Yeah, it's also something you shouldn't do.

What should you do when URL(string:) returns nil?

Obviously it depends heavily on what you're doing in your app and where that string is coming from.

Is it a hard coded string that will never change? Force unwrapping is probably appropriate.

Is it based on user input? Then you should probably tell the user the string they entered isn't a URL.

Right, and in that case it's pretty clear how errors can occur and what you should do to handle it.

That's contextual. Maybe some combination of:

- abort and unwind the current action

- retry something

- log something

- abort the app explicitly

- fallback to a different value

- comment why this is a known-possible failure state

- present a message to the user


The one time you should unwrap it is if it's a constant - that way the app will always immediately crash if it's nil. Pretty difficult to not run into a bug like that.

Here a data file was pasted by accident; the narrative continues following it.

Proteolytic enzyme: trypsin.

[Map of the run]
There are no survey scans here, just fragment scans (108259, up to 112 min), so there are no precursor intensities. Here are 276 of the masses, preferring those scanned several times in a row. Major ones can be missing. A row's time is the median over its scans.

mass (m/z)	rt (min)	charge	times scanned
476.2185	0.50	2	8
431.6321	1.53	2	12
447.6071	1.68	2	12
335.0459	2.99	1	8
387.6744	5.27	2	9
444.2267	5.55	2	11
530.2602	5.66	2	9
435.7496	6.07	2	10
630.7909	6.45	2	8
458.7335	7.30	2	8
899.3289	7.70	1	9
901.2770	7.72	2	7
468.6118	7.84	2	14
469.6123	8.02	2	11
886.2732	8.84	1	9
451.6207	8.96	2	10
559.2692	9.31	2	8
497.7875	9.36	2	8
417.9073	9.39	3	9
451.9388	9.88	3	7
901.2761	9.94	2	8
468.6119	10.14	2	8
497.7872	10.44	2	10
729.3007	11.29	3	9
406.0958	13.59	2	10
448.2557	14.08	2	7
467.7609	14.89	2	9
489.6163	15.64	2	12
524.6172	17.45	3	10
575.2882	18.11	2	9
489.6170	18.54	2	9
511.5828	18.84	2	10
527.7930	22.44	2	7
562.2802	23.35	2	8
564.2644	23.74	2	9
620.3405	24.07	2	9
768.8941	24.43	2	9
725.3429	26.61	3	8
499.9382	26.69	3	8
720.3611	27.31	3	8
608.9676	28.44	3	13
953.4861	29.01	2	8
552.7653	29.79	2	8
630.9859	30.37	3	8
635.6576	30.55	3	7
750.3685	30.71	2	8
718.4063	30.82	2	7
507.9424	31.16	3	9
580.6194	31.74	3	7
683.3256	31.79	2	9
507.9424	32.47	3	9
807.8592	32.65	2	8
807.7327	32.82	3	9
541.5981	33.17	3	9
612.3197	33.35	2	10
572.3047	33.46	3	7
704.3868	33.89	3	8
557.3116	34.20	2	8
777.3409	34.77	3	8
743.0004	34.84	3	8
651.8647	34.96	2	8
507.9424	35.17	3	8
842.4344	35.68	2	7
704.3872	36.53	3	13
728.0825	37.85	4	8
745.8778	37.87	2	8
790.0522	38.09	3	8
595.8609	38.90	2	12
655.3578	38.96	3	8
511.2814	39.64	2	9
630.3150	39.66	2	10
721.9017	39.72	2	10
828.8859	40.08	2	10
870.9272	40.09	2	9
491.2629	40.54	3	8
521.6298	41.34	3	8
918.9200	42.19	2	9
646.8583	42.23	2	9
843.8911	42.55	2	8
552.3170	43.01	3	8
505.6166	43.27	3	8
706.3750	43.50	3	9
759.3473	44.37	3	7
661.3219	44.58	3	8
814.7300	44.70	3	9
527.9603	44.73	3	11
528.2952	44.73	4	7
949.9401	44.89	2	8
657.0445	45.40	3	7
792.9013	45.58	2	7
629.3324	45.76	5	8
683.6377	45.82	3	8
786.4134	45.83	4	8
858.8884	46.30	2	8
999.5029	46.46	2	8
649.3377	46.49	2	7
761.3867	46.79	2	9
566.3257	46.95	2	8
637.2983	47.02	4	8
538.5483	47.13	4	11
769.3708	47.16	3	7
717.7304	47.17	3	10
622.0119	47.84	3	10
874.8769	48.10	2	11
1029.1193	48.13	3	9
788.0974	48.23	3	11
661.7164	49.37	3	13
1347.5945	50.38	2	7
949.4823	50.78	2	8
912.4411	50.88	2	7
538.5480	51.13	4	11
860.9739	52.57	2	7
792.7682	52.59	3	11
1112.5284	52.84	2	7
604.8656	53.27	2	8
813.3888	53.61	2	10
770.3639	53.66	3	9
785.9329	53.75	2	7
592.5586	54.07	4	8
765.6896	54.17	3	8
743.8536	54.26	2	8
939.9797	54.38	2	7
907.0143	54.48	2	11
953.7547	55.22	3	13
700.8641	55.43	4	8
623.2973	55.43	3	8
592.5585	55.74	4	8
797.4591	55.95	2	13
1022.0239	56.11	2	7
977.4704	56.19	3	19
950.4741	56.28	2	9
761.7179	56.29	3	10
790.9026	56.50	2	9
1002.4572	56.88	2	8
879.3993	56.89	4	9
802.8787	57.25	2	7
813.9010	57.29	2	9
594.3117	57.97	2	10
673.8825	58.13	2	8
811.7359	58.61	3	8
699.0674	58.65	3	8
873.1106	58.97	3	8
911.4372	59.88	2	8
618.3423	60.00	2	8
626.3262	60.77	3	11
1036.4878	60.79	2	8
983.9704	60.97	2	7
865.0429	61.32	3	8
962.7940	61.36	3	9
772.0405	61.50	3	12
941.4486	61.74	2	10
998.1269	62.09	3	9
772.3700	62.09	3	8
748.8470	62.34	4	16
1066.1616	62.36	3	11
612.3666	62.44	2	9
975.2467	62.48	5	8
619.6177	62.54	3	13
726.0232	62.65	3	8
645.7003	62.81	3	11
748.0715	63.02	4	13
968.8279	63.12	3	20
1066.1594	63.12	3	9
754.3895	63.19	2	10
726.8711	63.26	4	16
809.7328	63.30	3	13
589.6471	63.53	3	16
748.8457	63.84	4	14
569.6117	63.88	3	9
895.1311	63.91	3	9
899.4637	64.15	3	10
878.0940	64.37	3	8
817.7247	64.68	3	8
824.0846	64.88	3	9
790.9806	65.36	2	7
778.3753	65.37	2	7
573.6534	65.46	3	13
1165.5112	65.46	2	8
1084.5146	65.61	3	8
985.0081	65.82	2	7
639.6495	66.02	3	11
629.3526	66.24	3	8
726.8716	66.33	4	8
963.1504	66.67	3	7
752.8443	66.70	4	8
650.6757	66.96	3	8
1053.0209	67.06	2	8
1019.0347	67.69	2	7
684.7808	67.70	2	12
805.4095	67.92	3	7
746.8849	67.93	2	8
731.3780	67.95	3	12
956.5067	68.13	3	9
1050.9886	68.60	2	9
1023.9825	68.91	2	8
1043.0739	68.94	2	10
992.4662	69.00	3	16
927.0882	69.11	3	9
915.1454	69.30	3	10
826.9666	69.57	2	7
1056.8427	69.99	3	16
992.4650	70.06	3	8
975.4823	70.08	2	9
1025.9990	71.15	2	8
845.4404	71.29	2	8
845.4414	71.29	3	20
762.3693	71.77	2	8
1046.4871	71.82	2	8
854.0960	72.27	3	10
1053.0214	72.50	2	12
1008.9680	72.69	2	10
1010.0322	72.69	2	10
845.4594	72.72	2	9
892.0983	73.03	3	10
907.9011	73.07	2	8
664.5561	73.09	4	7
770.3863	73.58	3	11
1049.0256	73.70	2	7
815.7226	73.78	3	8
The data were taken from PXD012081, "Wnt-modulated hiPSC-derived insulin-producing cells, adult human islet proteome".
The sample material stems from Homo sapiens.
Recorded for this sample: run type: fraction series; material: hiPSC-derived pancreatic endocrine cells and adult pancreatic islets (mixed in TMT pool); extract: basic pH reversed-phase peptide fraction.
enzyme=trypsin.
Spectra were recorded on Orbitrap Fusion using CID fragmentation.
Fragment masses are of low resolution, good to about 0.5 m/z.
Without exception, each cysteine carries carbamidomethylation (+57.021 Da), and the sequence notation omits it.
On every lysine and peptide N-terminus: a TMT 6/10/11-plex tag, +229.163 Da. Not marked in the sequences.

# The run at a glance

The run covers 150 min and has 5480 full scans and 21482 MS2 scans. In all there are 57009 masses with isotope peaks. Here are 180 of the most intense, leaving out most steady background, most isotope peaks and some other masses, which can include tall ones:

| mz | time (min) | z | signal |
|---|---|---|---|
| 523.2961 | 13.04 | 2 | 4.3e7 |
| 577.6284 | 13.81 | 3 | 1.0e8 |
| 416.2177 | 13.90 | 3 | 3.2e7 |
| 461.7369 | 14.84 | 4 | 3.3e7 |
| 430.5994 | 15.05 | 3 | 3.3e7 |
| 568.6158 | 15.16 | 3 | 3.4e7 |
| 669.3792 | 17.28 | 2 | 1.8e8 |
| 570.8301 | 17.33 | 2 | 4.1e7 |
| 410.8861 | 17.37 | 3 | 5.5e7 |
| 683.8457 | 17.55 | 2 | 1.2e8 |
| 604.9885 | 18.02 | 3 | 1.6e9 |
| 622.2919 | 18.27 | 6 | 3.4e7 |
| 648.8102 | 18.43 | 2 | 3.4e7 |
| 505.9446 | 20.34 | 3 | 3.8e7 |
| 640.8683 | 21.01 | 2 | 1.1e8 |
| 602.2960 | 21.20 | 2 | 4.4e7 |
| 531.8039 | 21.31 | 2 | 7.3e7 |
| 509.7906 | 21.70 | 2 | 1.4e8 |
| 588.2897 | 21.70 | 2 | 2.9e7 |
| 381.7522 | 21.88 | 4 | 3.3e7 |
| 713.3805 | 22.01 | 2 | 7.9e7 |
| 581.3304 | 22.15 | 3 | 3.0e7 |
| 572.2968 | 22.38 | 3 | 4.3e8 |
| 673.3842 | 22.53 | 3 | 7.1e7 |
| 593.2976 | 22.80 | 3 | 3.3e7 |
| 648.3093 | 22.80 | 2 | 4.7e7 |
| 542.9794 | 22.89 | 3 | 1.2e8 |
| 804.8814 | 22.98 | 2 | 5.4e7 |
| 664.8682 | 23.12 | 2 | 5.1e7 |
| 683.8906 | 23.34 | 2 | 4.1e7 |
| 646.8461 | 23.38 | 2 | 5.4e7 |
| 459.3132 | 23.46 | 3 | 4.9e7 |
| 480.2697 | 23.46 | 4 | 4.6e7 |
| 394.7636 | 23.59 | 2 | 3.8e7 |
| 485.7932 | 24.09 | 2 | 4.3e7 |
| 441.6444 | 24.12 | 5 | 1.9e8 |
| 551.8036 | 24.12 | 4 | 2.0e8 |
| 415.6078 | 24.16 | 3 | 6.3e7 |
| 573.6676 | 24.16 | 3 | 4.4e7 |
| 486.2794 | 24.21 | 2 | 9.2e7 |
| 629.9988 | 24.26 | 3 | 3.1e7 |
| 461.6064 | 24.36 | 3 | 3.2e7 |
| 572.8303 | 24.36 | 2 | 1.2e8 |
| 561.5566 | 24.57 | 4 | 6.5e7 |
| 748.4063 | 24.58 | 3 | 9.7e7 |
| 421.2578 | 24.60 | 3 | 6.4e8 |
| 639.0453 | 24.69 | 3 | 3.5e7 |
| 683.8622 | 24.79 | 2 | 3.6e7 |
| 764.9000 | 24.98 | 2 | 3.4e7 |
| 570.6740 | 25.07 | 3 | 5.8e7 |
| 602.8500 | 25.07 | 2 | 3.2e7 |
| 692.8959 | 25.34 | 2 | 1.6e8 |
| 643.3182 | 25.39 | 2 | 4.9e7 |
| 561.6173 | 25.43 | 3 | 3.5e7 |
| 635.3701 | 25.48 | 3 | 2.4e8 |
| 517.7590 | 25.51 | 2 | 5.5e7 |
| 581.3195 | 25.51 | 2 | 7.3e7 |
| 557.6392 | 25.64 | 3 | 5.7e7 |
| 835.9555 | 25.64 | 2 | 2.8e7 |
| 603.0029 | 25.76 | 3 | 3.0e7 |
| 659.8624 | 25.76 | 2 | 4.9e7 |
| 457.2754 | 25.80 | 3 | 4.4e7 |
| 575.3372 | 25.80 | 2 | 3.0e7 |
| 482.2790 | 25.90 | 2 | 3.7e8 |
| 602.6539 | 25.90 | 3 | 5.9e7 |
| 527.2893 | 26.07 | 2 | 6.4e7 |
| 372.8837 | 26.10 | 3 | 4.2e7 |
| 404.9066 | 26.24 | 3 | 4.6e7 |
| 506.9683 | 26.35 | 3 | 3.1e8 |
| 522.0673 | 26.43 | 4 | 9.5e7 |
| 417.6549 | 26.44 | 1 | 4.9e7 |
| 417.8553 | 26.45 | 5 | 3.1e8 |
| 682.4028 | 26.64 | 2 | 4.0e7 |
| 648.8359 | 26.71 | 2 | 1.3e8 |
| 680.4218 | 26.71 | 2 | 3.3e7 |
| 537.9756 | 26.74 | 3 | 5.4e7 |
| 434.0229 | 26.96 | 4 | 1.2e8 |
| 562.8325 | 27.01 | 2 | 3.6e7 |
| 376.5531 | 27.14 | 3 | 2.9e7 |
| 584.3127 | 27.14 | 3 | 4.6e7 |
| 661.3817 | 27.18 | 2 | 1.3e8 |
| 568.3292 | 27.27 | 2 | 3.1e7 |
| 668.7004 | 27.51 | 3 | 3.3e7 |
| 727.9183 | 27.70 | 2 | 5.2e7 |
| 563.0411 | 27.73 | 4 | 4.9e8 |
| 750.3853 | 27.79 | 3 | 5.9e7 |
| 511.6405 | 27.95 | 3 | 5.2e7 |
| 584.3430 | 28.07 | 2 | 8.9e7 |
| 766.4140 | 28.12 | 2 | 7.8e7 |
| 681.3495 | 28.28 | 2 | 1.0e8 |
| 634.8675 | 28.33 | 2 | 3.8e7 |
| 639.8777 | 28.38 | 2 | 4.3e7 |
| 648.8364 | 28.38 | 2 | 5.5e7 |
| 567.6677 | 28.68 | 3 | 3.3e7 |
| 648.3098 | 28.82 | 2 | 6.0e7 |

But if you're creating it dynamically you should be guarding and throwing an error.

Guard with assertionFailure and explanation for why it was used is much easier to notice and understand than !.

You know, I used to think that but I've come to realize that I often just ended up writing messages that were not useful. For example, here is some code that I wrote a while back:

  guard let data = notification.userInfo?["updatedItem"] as? Data else {
      assertionFailure("Could not retrieve updated item")
      return false
I am really being helpful here? If I see a crash on this line:

  let data = notification.userInfo?["updatedItem"] as! Data
I get essentially the same information, except it's done in a less verbose and easier-to-discover way. Whereas the first one is like adding this kind of useless comment:

  let x = 5 // Assign 5 to x

Two problems I see:

1. ! used here is hard to spot, it's just few pixels of difference from ?.

2. assertionFailure is not the same as force unwrap, because it crashes only in debug mode. Ideally you would log it with some analytics so developers know if problem occured, but doing nothing is usually better than crashing the app.

Why not use `if let` instead? Way safer

The issue I'm talking about is what to do when you don't have a good idea of what to put in the "else" branch.

A usrful error message?